(CNN) - A new poll indicates it's dead even in the battle for Pennsylvania's open Senate seat.
According to a Quinnipiac University survey released Wednesday, 43 percent of Pennsylvania voters back Rep. Joe Sestak, the Democratic nominee, with an equal number supporting former Rep. Joe Toomey, the Republican nominee, and 12 percent unsure.
Toomey held a 42 to 40 percent advantage in Quinnipiac's last poll, which was conducted in May.
Sestak, a former Navy admiral and current two-term congressman from southeast Pennsylvania, beat incumbent Sen. Arlen Specter in May's Democratic primary. Specter, a five-term senator, switched parties from Republican to Democrat in the spring of last year. At the time of the party switch, he cited the difficulty in winning the Republican primary against Toomey as a factor. Besides his service in Congress, Toomey is also the former head of the Club for Growth, a limited-government and anti-tax organization.
Washington (CNN) – Former Rep. Pat Toomey raised $3.1 million toward his Pennsylvania Senate bid in the 2nd quarter of 2010, his campaign said Tuesday.
That represents the Republican's biggest haul to date, and a significant increase from the $2.3 million reported by his campaign in the 1st quarter.
Toomey's Democratic opponent, Rep. Joe Sestak, brought in $2 million over the same period, and has a little over $2 million cash on hand, Sestak campaign spokesman Jonathon Dworkin confirmed to CNN.
(CNN) - The head of the Republican Party in Pennsylvania Friday formally requested records that might explain how members of the Obama administration sought to convince Rep. Joe Sestak to abandon his Senate campaign last month.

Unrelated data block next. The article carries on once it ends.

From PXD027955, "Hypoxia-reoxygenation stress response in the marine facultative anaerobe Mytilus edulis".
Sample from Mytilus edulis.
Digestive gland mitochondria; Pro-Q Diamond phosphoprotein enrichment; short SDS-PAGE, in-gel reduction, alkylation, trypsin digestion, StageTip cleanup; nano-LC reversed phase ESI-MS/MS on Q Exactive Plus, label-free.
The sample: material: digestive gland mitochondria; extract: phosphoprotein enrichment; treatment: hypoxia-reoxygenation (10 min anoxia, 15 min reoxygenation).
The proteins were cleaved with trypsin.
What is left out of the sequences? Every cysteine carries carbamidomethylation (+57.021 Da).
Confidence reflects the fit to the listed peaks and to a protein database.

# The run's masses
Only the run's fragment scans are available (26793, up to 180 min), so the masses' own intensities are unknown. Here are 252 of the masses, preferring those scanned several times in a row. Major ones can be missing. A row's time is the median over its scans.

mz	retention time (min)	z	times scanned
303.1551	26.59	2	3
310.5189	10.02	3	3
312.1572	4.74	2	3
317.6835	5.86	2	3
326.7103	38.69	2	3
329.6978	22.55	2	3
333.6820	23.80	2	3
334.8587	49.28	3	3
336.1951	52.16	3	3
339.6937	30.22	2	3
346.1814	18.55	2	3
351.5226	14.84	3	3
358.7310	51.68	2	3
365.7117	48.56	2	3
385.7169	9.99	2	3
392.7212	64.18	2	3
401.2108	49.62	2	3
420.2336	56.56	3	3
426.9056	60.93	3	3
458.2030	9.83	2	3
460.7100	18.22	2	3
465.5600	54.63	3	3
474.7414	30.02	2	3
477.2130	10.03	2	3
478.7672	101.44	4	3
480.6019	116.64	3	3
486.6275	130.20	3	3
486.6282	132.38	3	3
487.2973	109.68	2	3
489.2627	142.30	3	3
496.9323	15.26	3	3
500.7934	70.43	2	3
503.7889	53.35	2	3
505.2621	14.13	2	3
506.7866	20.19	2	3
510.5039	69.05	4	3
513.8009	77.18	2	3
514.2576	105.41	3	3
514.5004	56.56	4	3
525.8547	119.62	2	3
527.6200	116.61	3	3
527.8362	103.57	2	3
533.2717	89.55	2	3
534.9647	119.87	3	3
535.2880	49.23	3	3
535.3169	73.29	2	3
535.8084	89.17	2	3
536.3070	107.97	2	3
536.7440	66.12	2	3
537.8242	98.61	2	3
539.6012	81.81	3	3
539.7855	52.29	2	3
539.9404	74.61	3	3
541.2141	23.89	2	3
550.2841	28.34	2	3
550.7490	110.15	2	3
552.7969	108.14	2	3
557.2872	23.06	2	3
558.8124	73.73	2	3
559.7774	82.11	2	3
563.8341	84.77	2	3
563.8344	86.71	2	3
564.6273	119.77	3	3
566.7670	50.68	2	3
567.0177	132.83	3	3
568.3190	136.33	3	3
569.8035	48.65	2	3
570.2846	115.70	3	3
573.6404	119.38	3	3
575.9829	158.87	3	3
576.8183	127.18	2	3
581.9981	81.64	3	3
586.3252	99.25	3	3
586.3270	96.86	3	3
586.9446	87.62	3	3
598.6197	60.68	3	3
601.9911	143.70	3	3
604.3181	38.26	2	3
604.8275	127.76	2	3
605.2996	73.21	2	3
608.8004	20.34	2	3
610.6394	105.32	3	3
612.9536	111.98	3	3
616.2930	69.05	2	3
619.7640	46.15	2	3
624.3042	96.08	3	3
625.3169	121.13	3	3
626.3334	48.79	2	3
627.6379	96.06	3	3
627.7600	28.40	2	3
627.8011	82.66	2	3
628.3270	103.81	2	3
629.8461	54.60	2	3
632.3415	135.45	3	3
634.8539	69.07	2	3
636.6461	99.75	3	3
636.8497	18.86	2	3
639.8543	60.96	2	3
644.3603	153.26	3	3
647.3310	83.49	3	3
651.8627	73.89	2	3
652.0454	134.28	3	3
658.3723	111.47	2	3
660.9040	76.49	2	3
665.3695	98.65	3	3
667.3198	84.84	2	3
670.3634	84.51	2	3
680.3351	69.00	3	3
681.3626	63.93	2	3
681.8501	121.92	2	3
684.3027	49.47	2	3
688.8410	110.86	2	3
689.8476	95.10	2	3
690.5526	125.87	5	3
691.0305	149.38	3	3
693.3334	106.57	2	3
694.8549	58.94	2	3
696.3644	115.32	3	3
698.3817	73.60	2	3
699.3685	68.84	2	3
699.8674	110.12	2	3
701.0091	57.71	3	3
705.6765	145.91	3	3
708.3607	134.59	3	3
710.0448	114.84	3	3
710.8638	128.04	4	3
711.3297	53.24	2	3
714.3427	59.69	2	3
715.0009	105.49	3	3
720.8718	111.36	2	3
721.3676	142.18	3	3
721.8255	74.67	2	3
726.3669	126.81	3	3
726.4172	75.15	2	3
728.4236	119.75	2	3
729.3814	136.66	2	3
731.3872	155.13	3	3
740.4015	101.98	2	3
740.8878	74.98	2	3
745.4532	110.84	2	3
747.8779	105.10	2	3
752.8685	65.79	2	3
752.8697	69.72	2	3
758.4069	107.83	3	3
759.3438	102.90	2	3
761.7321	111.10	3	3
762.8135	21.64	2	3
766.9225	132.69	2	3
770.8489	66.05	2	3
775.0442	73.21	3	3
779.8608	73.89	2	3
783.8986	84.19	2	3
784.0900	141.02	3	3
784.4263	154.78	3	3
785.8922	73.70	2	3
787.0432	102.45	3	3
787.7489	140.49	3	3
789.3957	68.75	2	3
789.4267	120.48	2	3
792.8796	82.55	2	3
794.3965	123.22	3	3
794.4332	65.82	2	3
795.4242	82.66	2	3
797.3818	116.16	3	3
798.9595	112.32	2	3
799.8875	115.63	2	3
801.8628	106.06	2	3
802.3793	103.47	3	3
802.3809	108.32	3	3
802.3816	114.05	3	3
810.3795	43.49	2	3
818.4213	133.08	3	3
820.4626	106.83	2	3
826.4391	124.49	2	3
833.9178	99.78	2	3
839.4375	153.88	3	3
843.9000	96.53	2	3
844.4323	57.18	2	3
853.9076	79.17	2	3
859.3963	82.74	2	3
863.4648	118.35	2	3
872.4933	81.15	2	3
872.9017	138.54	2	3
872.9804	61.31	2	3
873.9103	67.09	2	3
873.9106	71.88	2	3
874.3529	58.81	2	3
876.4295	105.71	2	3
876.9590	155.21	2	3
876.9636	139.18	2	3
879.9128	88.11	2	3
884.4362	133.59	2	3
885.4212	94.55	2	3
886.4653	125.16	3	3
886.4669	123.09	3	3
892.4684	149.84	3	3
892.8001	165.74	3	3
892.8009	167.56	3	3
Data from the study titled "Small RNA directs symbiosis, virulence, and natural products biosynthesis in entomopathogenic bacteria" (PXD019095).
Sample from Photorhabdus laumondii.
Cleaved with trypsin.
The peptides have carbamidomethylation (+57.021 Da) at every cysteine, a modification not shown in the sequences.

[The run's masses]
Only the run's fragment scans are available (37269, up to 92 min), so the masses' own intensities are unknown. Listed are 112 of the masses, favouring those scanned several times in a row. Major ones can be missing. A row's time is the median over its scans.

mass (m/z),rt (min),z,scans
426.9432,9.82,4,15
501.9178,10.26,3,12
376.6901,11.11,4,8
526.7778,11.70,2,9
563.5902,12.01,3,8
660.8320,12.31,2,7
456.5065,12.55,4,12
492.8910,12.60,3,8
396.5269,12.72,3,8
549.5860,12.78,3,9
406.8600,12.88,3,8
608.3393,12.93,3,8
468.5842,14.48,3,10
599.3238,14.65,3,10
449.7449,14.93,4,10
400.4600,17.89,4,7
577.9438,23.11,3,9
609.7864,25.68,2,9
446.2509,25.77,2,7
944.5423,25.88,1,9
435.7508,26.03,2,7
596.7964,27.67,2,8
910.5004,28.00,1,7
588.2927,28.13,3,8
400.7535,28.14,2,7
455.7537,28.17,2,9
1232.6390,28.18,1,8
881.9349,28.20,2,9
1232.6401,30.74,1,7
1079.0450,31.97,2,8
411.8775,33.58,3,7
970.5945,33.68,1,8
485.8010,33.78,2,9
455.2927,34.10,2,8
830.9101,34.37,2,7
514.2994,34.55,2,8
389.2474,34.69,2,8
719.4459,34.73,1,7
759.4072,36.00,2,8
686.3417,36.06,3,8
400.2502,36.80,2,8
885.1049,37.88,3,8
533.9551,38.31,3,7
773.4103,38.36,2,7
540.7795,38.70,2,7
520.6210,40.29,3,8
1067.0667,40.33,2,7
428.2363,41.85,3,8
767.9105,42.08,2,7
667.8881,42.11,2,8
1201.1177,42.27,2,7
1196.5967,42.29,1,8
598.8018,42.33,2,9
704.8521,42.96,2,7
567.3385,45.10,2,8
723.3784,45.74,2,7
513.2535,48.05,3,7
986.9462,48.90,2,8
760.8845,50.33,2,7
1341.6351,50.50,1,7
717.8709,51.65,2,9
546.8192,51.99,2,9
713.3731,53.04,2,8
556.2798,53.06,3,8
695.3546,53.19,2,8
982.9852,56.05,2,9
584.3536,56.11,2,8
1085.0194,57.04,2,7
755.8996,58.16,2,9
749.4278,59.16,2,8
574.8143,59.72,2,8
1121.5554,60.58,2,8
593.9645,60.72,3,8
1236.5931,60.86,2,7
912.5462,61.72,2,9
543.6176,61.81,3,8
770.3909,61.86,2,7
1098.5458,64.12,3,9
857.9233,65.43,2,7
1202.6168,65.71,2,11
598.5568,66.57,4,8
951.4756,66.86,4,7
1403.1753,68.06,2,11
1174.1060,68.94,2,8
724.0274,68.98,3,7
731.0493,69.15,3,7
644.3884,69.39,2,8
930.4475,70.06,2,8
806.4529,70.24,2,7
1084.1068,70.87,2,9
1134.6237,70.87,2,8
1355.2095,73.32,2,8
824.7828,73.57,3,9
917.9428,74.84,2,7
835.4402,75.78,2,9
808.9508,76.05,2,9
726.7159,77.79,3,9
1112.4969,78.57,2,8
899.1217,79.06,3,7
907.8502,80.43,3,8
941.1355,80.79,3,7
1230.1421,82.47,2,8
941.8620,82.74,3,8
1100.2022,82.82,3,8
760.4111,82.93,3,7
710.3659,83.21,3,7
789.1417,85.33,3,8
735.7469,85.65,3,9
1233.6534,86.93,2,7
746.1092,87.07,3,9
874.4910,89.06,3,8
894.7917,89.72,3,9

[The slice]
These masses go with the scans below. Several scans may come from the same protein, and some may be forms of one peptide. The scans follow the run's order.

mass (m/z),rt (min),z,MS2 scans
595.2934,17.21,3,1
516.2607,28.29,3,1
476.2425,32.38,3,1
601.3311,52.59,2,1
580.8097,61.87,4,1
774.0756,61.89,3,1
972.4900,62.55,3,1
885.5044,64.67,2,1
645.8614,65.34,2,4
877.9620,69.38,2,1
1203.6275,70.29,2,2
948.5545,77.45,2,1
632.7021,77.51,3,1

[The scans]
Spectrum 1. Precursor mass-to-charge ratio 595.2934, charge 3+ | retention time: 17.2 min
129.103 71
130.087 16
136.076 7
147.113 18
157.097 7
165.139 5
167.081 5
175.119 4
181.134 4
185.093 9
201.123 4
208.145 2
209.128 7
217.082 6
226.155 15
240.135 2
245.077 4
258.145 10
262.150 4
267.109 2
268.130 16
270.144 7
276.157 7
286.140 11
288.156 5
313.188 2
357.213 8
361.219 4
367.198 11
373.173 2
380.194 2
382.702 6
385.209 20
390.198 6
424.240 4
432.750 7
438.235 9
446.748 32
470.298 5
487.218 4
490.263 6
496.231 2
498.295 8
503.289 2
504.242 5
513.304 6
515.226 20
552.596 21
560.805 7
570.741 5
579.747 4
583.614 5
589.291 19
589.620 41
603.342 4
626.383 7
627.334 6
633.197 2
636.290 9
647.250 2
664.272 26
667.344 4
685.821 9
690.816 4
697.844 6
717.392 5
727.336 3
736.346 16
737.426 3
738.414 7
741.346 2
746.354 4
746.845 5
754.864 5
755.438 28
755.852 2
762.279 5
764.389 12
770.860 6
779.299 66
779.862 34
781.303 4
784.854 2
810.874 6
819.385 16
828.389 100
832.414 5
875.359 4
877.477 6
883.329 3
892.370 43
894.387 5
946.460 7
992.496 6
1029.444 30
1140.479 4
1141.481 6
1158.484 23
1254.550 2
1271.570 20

State GOP Chairman Rob Gleason penned a letter to Pennsylvania's Agency Open Records Officer Mily Maiden seeking "all cell phone, landline and email/written correspondence, sent/received by the Governor [Ed Rendell] or his office, regarding any job offer or other enticement provided to Congressman Joe Sestak or any other Pennsylvania primary candidate, by the White House."
Read Gleason's letter here [pdf]
Rendell told Fox News on June 2 that he and White House Chief of Staff Rahm Emanuel "had discussions" about how to persuade Sestak not to challenge incumbent Sen. Arlen Specter.
"We very much wanted to persuade Congressman Sestak to stay in the House and run for his seat, 'cause he would have won his seat easily and now that's a seat that's up for grabs," Rendell told Sean Hannity. "So I know that the administration did not want to offer him a job that would have meant he would have to leave Congress."
But Gleason wants to know more.
"How many discussions?", Gleason said in a statement. "Were there email exchanges, and, if so, what was suggested?"